Reach is simply the number of people who saw your post. This metric is particularly important if you’re experimenting with paid advertising. If you’re spending money on advertising, you want to make sure your investment is paying off. Once you’ve figured out your reach, I suggest checking out HubSpot’s Simple Guide to Measuring Facebook Ad ROI to determine whether or not spending money on Facebook ads is a worthwhile expense for your company.

Post reach is especially important if you are experimenting with paid advertising.


Facebook’s algorithm, EdgeRank, places an enormous importance on engagement. In a nutshell, if you want your company updates to show up in your followers’ newsfeeds, your followers need to be liking, commenting on, and sharing your posts.

Measuring post clicks, likes, comments and shares will give you a comprehensive idea of how engaging your fans find you.The measurement of engagement that I care about the most is shares. Similar to retweets, if followers share your content, your reach increases.

Keep in mind that the more you increase your reach, the more opportunity you have to fill the top of the funnel and impact the bottom line!

Maximizing the engagement of your posts can help you show up in your followers’ newsfeeds.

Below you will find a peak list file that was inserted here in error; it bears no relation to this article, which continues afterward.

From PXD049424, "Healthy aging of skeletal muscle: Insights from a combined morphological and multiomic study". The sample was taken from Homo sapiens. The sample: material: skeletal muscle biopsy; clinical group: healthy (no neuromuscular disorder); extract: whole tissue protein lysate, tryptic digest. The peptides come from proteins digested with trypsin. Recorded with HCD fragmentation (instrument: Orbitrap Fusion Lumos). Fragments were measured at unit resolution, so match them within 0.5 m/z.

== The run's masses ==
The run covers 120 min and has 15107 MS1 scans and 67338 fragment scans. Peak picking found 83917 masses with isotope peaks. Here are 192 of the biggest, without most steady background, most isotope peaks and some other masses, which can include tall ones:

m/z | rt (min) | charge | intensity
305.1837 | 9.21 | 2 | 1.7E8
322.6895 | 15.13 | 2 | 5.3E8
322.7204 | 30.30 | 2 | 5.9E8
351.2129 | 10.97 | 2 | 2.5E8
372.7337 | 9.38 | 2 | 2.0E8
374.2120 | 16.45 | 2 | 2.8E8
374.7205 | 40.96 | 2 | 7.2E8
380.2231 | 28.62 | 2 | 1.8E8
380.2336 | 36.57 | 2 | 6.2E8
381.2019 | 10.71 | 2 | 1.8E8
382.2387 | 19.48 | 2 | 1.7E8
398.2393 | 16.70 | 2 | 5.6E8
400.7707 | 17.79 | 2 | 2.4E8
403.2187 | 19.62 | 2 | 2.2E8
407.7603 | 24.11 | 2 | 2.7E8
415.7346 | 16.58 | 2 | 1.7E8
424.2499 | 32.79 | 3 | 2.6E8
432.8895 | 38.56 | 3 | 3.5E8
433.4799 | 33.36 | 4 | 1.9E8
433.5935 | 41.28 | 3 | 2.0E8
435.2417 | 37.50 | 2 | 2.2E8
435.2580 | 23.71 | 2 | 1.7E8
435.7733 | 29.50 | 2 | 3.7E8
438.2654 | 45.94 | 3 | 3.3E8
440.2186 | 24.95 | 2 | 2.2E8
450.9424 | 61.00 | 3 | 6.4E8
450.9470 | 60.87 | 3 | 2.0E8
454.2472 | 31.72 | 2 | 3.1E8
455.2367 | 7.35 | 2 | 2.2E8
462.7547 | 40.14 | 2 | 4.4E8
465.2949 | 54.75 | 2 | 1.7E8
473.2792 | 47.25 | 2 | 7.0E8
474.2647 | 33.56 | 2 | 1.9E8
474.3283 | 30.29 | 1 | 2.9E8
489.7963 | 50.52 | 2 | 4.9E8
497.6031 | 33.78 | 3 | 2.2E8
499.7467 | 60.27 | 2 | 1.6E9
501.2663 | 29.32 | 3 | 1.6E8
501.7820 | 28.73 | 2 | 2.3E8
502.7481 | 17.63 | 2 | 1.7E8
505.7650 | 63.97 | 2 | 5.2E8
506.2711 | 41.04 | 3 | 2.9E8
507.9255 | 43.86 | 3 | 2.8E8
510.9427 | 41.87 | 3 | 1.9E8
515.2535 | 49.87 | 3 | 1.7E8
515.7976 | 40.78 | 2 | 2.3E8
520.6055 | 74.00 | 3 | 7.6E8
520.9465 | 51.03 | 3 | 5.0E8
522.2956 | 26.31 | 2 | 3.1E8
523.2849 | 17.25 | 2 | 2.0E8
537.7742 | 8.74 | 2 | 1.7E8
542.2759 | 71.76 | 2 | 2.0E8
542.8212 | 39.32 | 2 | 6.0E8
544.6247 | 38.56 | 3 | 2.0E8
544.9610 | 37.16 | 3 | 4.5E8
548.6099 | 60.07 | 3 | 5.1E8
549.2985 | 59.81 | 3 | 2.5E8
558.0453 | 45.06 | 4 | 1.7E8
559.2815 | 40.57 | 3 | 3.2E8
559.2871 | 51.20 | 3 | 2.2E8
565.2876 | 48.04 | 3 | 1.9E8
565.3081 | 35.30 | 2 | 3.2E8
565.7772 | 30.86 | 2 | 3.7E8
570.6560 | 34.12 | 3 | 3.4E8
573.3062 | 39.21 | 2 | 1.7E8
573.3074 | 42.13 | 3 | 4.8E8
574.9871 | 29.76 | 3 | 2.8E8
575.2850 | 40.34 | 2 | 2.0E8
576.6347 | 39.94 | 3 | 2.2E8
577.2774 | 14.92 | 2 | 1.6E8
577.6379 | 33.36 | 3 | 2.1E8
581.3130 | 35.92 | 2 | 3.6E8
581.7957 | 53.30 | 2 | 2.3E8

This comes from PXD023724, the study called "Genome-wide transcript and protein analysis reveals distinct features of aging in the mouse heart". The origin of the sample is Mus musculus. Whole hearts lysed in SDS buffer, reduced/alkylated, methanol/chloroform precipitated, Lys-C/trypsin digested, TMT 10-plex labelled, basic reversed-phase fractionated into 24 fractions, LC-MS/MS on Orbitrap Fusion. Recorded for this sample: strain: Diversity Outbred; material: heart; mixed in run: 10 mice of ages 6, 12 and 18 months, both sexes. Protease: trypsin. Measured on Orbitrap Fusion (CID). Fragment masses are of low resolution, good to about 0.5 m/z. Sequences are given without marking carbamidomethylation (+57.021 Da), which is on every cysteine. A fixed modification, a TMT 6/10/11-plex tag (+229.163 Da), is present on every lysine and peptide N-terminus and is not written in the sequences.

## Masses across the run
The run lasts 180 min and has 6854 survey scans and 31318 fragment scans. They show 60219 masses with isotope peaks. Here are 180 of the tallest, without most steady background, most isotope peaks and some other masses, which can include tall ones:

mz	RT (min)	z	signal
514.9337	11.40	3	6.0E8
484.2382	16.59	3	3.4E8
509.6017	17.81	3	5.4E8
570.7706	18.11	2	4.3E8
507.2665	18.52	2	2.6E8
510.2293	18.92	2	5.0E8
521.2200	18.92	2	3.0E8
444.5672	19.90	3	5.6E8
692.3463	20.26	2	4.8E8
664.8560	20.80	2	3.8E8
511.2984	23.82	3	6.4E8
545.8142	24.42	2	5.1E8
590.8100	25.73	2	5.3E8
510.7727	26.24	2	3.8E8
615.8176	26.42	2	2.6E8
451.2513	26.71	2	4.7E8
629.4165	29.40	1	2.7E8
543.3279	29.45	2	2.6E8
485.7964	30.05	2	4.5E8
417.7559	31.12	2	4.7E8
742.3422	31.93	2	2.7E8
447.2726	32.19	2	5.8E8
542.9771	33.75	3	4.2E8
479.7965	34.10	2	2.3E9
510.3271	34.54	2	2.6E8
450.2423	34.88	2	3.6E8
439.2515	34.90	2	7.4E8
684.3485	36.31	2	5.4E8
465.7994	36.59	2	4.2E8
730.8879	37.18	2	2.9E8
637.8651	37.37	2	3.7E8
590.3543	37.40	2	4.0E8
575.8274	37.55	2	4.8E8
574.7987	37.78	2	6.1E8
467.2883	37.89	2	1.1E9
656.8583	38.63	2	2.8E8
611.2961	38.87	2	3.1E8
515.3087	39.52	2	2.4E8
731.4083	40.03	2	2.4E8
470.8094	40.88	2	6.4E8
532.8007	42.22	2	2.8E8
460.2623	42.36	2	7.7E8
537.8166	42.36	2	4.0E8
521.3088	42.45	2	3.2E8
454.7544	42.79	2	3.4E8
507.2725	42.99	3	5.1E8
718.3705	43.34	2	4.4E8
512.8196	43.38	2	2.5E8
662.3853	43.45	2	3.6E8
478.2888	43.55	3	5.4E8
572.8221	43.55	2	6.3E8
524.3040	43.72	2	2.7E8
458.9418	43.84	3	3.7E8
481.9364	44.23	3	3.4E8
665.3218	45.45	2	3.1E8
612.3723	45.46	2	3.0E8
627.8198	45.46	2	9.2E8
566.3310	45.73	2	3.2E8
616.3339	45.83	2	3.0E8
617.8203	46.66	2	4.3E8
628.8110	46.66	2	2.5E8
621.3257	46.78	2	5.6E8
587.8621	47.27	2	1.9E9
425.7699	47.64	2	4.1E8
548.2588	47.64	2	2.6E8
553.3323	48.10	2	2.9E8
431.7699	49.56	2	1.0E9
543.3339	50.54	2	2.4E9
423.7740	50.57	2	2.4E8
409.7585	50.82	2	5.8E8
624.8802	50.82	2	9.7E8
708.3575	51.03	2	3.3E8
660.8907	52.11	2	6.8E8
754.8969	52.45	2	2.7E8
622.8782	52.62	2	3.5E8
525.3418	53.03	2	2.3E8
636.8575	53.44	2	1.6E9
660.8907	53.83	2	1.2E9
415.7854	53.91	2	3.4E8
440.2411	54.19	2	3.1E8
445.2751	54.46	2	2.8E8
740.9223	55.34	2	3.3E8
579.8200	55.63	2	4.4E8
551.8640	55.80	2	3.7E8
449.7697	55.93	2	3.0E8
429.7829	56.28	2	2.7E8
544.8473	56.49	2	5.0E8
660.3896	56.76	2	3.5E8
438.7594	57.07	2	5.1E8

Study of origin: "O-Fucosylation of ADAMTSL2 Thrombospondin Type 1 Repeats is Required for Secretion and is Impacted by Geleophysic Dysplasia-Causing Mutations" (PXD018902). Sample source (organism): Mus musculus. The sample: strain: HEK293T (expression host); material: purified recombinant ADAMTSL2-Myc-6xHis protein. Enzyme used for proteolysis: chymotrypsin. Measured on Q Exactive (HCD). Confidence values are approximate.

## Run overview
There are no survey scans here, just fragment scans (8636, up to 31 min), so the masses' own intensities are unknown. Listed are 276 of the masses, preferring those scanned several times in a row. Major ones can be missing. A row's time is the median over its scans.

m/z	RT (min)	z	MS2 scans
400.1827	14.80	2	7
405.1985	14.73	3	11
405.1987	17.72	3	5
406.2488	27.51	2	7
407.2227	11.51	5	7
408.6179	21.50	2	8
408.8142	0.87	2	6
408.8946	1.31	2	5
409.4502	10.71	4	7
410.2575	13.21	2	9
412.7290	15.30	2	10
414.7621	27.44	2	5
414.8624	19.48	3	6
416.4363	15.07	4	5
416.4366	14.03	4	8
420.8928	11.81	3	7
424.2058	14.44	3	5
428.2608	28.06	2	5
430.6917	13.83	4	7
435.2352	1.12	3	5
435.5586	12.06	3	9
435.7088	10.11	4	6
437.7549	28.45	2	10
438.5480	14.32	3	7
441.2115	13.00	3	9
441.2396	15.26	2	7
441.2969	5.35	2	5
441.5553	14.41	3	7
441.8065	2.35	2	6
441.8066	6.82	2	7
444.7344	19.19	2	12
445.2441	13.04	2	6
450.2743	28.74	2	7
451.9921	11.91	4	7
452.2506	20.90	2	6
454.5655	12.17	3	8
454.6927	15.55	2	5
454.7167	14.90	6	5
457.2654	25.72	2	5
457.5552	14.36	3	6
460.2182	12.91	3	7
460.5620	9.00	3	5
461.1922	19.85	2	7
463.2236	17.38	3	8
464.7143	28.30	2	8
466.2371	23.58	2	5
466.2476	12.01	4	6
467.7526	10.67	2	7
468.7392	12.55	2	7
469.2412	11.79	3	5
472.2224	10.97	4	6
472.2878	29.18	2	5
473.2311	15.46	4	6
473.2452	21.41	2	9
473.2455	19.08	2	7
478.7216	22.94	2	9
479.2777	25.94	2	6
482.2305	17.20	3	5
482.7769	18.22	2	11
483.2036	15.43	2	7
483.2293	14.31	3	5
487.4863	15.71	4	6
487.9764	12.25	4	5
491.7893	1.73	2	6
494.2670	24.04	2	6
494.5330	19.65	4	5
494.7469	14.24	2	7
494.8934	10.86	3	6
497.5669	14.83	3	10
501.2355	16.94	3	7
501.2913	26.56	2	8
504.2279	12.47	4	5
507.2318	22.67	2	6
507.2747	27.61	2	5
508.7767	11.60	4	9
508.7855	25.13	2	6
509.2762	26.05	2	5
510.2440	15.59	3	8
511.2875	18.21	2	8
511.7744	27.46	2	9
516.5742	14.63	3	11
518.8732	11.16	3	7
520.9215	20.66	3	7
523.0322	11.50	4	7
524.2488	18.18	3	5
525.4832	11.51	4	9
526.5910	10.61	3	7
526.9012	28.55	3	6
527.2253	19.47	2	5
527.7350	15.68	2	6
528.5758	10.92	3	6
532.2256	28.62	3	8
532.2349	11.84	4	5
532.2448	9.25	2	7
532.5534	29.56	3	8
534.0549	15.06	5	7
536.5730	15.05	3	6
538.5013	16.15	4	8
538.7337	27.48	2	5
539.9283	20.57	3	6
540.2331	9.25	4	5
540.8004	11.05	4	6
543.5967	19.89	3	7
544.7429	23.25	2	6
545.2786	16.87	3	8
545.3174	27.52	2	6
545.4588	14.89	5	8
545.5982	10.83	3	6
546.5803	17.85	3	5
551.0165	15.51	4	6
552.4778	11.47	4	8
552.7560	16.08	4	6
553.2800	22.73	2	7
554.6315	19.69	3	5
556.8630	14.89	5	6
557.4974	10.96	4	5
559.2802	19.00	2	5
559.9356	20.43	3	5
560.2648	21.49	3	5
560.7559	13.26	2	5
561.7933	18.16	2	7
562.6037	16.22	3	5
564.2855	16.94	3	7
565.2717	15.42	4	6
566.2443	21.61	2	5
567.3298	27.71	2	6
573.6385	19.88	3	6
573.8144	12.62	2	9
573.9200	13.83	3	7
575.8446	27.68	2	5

If your engagement numbers are growing at a steady pace, it’s a good indication that your content strategy is paying off. If your engagement numbers are stagnant or dwindling, it may be time to go back to the drawing board and revisit the type of content you plan on posting in the future.

Here are some helpful Facebook engagement stats, courtesy of Mashable, for those of us on a journey to a more engaging Facebook page:

  • Emoticons increase comments by 33%
  • A post that includes a question increases comments by 100%
  • A post that includes a photo gets 39% more interaction
  • Posts that ask followers to “like” or “share” increase the interaction rate by 48%


With more than 540 million active monthly users, Google+ is definitely not a channel to ignore. Unfortunately, Google has made it very difficult to track a lot of useful statistics, and their API keeps third-party apps from reporting on many of these stats as well.

However, there are ways to MacGyver your way to many useful KPIs. It just takes some time and patience.

Follower Growth

It’s important to keep track of how much your follower base is growing on any social media, Google+ included. Tools like SproutSocal and Buffer for Business allow you to track your +1’s, comments, and shares.


+Name Mentions

Plus mentions are a great way to keep track of who is talking about your brand and what people have to say about it. They may be sharing a piece of content you wrote, giving a new product update their seal of approval, or complaining about your customer service (hopefully not!).

Either way, it’s important to stay on top of what is being said. The only to access your plus mentions that I’m aware of is through your Google Plus Dashboard.

Once you’ve accessed your dashboard, go to the notifications section and click on “View all notifications.”

You will then be directed to a page with a menu at the top that includes “all posts,” “your posts,” “other people’s posts” and “mentions of you.”